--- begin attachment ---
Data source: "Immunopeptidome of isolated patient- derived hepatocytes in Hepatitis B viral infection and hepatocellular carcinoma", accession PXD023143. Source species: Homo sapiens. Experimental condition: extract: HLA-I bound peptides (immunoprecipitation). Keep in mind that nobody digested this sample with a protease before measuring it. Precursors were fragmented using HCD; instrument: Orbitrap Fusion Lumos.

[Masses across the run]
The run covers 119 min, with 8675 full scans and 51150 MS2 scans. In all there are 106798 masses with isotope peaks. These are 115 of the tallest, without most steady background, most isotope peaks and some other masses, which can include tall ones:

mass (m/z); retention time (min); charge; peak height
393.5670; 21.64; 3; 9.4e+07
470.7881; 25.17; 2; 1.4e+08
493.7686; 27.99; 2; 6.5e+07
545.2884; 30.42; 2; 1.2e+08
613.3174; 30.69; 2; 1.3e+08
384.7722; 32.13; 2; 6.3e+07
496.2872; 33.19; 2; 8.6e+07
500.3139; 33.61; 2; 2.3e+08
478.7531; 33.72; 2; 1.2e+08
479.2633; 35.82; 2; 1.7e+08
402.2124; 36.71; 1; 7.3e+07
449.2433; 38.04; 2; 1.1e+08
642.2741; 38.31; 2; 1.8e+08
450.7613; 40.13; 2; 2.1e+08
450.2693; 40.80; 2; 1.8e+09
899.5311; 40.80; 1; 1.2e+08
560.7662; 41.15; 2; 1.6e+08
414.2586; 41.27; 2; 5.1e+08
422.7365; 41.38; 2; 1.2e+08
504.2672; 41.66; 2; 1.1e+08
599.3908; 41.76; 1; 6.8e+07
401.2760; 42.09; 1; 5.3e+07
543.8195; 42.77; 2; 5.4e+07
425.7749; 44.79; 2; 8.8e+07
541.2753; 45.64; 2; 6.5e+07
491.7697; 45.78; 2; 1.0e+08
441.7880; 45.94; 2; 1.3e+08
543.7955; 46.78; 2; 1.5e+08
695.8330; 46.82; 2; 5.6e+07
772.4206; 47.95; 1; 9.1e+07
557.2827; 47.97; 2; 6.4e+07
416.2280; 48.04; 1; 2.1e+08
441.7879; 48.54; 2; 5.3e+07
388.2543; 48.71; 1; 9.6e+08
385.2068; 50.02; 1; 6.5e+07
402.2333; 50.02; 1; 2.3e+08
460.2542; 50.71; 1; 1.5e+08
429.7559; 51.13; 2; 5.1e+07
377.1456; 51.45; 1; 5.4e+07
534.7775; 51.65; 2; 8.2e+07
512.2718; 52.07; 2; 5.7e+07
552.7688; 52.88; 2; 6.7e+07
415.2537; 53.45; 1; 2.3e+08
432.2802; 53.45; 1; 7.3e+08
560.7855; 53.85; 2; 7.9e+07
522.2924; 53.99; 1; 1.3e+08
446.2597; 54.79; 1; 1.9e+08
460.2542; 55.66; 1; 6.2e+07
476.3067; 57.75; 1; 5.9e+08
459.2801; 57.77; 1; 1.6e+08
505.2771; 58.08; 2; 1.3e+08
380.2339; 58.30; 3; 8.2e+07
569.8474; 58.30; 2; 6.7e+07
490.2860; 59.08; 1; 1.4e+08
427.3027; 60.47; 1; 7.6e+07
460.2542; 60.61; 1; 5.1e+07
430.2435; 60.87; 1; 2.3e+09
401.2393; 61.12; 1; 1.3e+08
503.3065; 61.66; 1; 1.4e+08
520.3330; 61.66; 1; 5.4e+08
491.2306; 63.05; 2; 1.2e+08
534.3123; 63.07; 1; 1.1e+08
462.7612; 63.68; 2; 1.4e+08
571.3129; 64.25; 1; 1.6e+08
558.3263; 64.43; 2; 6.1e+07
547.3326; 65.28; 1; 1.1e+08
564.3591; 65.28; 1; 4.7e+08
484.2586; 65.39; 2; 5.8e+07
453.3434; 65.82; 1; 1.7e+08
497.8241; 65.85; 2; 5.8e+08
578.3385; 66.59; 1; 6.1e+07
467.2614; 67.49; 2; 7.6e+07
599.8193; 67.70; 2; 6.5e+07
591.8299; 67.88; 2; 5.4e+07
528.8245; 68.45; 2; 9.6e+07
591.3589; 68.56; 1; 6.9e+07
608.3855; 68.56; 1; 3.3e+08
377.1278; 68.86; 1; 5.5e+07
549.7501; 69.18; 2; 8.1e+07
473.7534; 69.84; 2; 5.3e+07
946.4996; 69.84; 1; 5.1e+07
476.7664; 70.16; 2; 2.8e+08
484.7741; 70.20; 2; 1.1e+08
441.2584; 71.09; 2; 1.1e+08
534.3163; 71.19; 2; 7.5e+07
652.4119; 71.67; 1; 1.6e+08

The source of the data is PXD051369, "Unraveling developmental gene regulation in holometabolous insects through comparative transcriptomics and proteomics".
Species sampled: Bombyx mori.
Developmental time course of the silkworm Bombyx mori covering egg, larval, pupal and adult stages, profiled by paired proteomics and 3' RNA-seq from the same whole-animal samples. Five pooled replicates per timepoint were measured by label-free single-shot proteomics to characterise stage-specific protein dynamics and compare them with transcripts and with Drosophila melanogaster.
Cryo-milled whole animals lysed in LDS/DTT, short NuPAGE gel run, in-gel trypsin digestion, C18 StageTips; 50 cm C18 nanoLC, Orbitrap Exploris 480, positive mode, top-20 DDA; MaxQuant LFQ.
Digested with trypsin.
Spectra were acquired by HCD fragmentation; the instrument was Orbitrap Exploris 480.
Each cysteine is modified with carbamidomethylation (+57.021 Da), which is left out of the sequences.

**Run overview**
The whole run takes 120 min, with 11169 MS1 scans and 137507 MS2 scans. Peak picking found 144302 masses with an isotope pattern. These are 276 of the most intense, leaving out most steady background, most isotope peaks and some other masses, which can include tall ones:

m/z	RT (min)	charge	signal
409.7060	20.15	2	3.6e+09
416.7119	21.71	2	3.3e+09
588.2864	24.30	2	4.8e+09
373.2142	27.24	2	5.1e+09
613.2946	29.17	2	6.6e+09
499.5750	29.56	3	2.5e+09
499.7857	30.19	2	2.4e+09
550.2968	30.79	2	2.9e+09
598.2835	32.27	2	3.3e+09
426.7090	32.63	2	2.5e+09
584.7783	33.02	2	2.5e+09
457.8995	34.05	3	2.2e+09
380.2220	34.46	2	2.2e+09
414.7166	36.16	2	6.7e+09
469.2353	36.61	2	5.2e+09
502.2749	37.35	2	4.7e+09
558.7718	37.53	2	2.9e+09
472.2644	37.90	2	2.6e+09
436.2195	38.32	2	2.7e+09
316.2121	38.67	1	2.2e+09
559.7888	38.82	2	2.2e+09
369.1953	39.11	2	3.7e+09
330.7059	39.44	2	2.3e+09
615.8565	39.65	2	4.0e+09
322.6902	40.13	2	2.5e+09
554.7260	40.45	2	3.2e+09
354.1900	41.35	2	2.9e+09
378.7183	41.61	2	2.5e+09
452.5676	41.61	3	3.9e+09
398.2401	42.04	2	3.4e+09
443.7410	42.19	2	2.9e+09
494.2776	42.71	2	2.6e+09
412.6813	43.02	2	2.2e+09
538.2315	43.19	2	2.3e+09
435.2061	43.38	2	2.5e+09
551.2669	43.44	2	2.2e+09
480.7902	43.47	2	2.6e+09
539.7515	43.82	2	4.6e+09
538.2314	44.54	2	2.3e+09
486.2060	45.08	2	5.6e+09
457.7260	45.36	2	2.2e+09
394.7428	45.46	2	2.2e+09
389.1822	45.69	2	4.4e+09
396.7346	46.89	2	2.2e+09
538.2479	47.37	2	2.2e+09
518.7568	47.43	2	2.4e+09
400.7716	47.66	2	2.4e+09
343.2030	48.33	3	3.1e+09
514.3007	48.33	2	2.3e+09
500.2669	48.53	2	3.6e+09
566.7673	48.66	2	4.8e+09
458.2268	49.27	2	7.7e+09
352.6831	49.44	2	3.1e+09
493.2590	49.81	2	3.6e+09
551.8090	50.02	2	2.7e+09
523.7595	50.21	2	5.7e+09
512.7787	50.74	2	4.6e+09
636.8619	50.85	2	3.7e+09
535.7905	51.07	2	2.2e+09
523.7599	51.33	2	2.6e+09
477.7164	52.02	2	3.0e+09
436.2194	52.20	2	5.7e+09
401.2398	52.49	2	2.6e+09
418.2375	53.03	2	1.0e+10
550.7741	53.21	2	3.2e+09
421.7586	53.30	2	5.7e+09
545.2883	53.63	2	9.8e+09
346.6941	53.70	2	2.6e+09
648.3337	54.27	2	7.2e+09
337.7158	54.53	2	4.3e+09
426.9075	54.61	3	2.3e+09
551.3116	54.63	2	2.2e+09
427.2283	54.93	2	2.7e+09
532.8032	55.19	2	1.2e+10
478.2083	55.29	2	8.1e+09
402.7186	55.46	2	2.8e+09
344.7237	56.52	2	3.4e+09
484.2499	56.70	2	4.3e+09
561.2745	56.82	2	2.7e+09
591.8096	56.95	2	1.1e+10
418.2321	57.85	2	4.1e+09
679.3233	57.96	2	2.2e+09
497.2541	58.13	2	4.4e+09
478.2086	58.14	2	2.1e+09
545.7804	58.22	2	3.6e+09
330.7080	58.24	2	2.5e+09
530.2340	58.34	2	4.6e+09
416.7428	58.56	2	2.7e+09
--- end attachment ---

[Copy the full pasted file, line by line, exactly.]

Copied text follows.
Data source: "Immunopeptidome of isolated patient- derived hepatocytes in Hepatitis B viral infection and hepatocellular carcinoma", accession PXD023143. Source species: Homo sapiens. Experimental condition: extract: HLA-I bound peptides (immunoprecipitation). Keep in mind that nobody digested this sample with a protease before measuring it. Precursors were fragmented using HCD; instrument: Orbitrap Fusion Lumos.

[Masses across the run]
The run covers 119 min, with 8675 full scans and 51150 MS2 scans. In all there are 106798 masses with isotope peaks. These are 115 of the tallest, without most steady background, most isotope peaks and some other masses, which can include tall ones:

mass (m/z); retention time (min); charge; peak height
393.5670; 21.64; 3; 9.4e+07
470.7881; 25.17; 2; 1.4e+08
493.7686; 27.99; 2; 6.5e+07
545.2884; 30.42; 2; 1.2e+08
613.3174; 30.69; 2; 1.3e+08
384.7722; 32.13; 2; 6.3e+07
496.2872; 33.19; 2; 8.6e+07
500.3139; 33.61; 2; 2.3e+08
478.7531; 33.72; 2; 1.2e+08
479.2633; 35.82; 2; 1.7e+08
402.2124; 36.71; 1; 7.3e+07
449.2433; 38.04; 2; 1.1e+08
642.2741; 38.31; 2; 1.8e+08
450.7613; 40.13; 2; 2.1e+08
450.2693; 40.80; 2; 1.8e+09
899.5311; 40.80; 1; 1.2e+08
560.7662; 41.15; 2; 1.6e+08
414.2586; 41.27; 2; 5.1e+08
422.7365; 41.38; 2; 1.2e+08
504.2672; 41.66; 2; 1.1e+08
599.3908; 41.76; 1; 6.8e+07
401.2760; 42.09; 1; 5.3e+07
543.8195; 42.77; 2; 5.4e+07
425.7749; 44.79; 2; 8.8e+07
541.2753; 45.64; 2; 6.5e+07
491.7697; 45.78; 2; 1.0e+08
441.7880; 45.94; 2; 1.3e+08
543.7955; 46.78; 2; 1.5e+08
695.8330; 46.82; 2; 5.6e+07
772.4206; 47.95; 1; 9.1e+07
557.2827; 47.97; 2; 6.4e+07
416.2280; 48.04; 1; 2.1e+08
441.7879; 48.54; 2; 5.3e+07
388.2543; 48.71; 1; 9.6e+08
385.2068; 50.02; 1; 6.5e+07
402.2333; 50.02; 1; 2.3e+08
460.2542; 50.71; 1; 1.5e+08
429.7559; 51.13; 2; 5.1e+07
377.1456; 51.45; 1; 5.4e+07
534.7775; 51.65; 2; 8.2e+07
512.2718; 52.07; 2; 5.7e+07
552.7688; 52.88; 2; 6.7e+07
415.2537; 53.45; 1; 2.3e+08
432.2802; 53.45; 1; 7.3e+08
560.7855; 53.85; 2; 7.9e+07
522.2924; 53.99; 1; 1.3e+08
446.2597; 54.79; 1; 1.9e+08
460.2542; 55.66; 1; 6.2e+07
476.3067; 57.75; 1; 5.9e+08
459.2801; 57.77; 1; 1.6e+08
505.2771; 58.08; 2; 1.3e+08
380.2339; 58.30; 3; 8.2e+07
569.8474; 58.30; 2; 6.7e+07
490.2860; 59.08; 1; 1.4e+08
427.3027; 60.47; 1; 7.6e+07
460.2542; 60.61; 1; 5.1e+07
430.2435; 60.87; 1; 2.3e+09
401.2393; 61.12; 1; 1.3e+08
503.3065; 61.66; 1; 1.4e+08
520.3330; 61.66; 1; 5.4e+08
491.2306; 63.05; 2; 1.2e+08
534.3123; 63.07; 1; 1.1e+08
462.7612; 63.68; 2; 1.4e+08
571.3129; 64.25; 1; 1.6e+08
558.3263; 64.43; 2; 6.1e+07
547.3326; 65.28; 1; 1.1e+08
564.3591; 65.28; 1; 4.7e+08
484.2586; 65.39; 2; 5.8e+07
453.3434; 65.82; 1; 1.7e+08
497.8241; 65.85; 2; 5.8e+08
578.3385; 66.59; 1; 6.1e+07
467.2614; 67.49; 2; 7.6e+07
599.8193; 67.70; 2; 6.5e+07
591.8299; 67.88; 2; 5.4e+07
528.8245; 68.45; 2; 9.6e+07
591.3589; 68.56; 1; 6.9e+07
608.3855; 68.56; 1; 3.3e+08
377.1278; 68.86; 1; 5.5e+07
549.7501; 69.18; 2; 8.1e+07
473.7534; 69.84; 2; 5.3e+07
946.4996; 69.84; 1; 5.1e+07
476.7664; 70.16; 2; 2.8e+08
484.7741; 70.20; 2; 1.1e+08
441.2584; 71.09; 2; 1.1e+08
534.3163; 71.19; 2; 7.5e+07
652.4119; 71.67; 1; 1.6e+08

The source of the data is PXD051369, "Unraveling developmental gene regulation in holometabolous insects through comparative transcriptomics and proteomics".
Species sampled: Bombyx mori.
Developmental time course of the silkworm Bombyx mori covering egg, larval, pupal and adult stages, profiled by paired proteomics and 3' RNA-seq from the same whole-animal samples. Five pooled replicates per timepoint were measured by label-free single-shot proteomics to characterise stage-specific protein dynamics and compare them with transcripts and with Drosophila melanogaster.
Cryo-milled whole animals lysed in LDS/DTT, short NuPAGE gel run, in-gel trypsin digestion, C18 StageTips; 50 cm C18 nanoLC, Orbitrap Exploris 480, positive mode, top-20 DDA; MaxQuant LFQ.
Digested with trypsin.
Spectra were acquired by HCD fragmentation; the instrument was Orbitrap Exploris 480.
Each cysteine is modified with carbamidomethylation (+57.021 Da), which is left out of the sequences.

**Run overview**
The whole run takes 120 min, with 11169 MS1 scans and 137507 MS2 scans. Peak picking found 144302 masses with an isotope pattern. These are 276 of the most intense, leaving out most steady background, most isotope peaks and some other masses, which can include tall ones:

m/z	RT (min)	charge	signal
409.7060	20.15	2	3.6e+09
416.7119	21.71	2	3.3e+09
588.2864	24.30	2	4.8e+09
373.2142	27.24	2	5.1e+09
613.2946	29.17	2	6.6e+09
499.5750	29.56	3	2.5e+09
499.7857	30.19	2	2.4e+09
550.2968	30.79	2	2.9e+09
598.2835	32.27	2	3.3e+09
426.7090	32.63	2	2.5e+09
584.7783	33.02	2	2.5e+09
457.8995	34.05	3	2.2e+09
380.2220	34.46	2	2.2e+09
414.7166	36.16	2	6.7e+09
469.2353	36.61	2	5.2e+09
502.2749	37.35	2	4.7e+09
558.7718	37.53	2	2.9e+09
472.2644	37.90	2	2.6e+09
436.2195	38.32	2	2.7e+09
316.2121	38.67	1	2.2e+09
559.7888	38.82	2	2.2e+09
369.1953	39.11	2	3.7e+09
330.7059	39.44	2	2.3e+09
615.8565	39.65	2	4.0e+09
322.6902	40.13	2	2.5e+09
554.7260	40.45	2	3.2e+09
354.1900	41.35	2	2.9e+09
378.7183	41.61	2	2.5e+09
452.5676	41.61	3	3.9e+09
398.2401	42.04	2	3.4e+09
443.7410	42.19	2	2.9e+09
494.2776	42.71	2	2.6e+09
412.6813	43.02	2	2.2e+09
538.2315	43.19	2	2.3e+09
435.2061	43.38	2	2.5e+09
551.2669	43.44	2	2.2e+09
480.7902	43.47	2	2.6e+09
539.7515	43.82	2	4.6e+09
538.2314	44.54	2	2.3e+09
486.2060	45.08	2	5.6e+09
457.7260	45.36	2	2.2e+09
394.7428	45.46	2	2.2e+09
389.1822	45.69	2	4.4e+09
396.7346	46.89	2	2.2e+09
538.2479	47.37	2	2.2e+09
518.7568	47.43	2	2.4e+09
400.7716	47.66	2	2.4e+09
343.2030	48.33	3	3.1e+09
514.3007	48.33	2	2.3e+09
500.2669	48.53	2	3.6e+09
566.7673	48.66	2	4.8e+09
458.2268	49.27	2	7.7e+09
352.6831	49.44	2	3.1e+09
493.2590	49.81	2	3.6e+09
551.8090	50.02	2	2.7e+09
523.7595	50.21	2	5.7e+09
512.7787	50.74	2	4.6e+09
636.8619	50.85	2	3.7e+09
535.7905	51.07	2	2.2e+09
523.7599	51.33	2	2.6e+09
477.7164	52.02	2	3.0e+09
436.2194	52.20	2	5.7e+09
401.2398	52.49	2	2.6e+09
418.2375	53.03	2	1.0e+10
550.7741	53.21	2	3.2e+09
421.7586	53.30	2	5.7e+09
545.2883	53.63	2	9.8e+09
346.6941	53.70	2	2.6e+09
648.3337	54.27	2	7.2e+09
337.7158	54.53	2	4.3e+09
426.9075	54.61	3	2.3e+09
551.3116	54.63	2	2.2e+09
427.2283	54.93	2	2.7e+09
532.8032	55.19	2	1.2e+10
478.2083	55.29	2	8.1e+09
402.7186	55.46	2	2.8e+09
344.7237	56.52	2	3.4e+09
484.2499	56.70	2	4.3e+09
561.2745	56.82	2	2.7e+09
591.8096	56.95	2	1.1e+10
418.2321	57.85	2	4.1e+09
679.3233	57.96	2	2.2e+09
497.2541	58.13	2	4.4e+09
478.2086	58.14	2	2.1e+09
545.7804	58.22	2	3.6e+09
330.7080	58.24	2	2.5e+09
530.2340	58.34	2	4.6e+09
416.7428	58.56	2	2.7e+09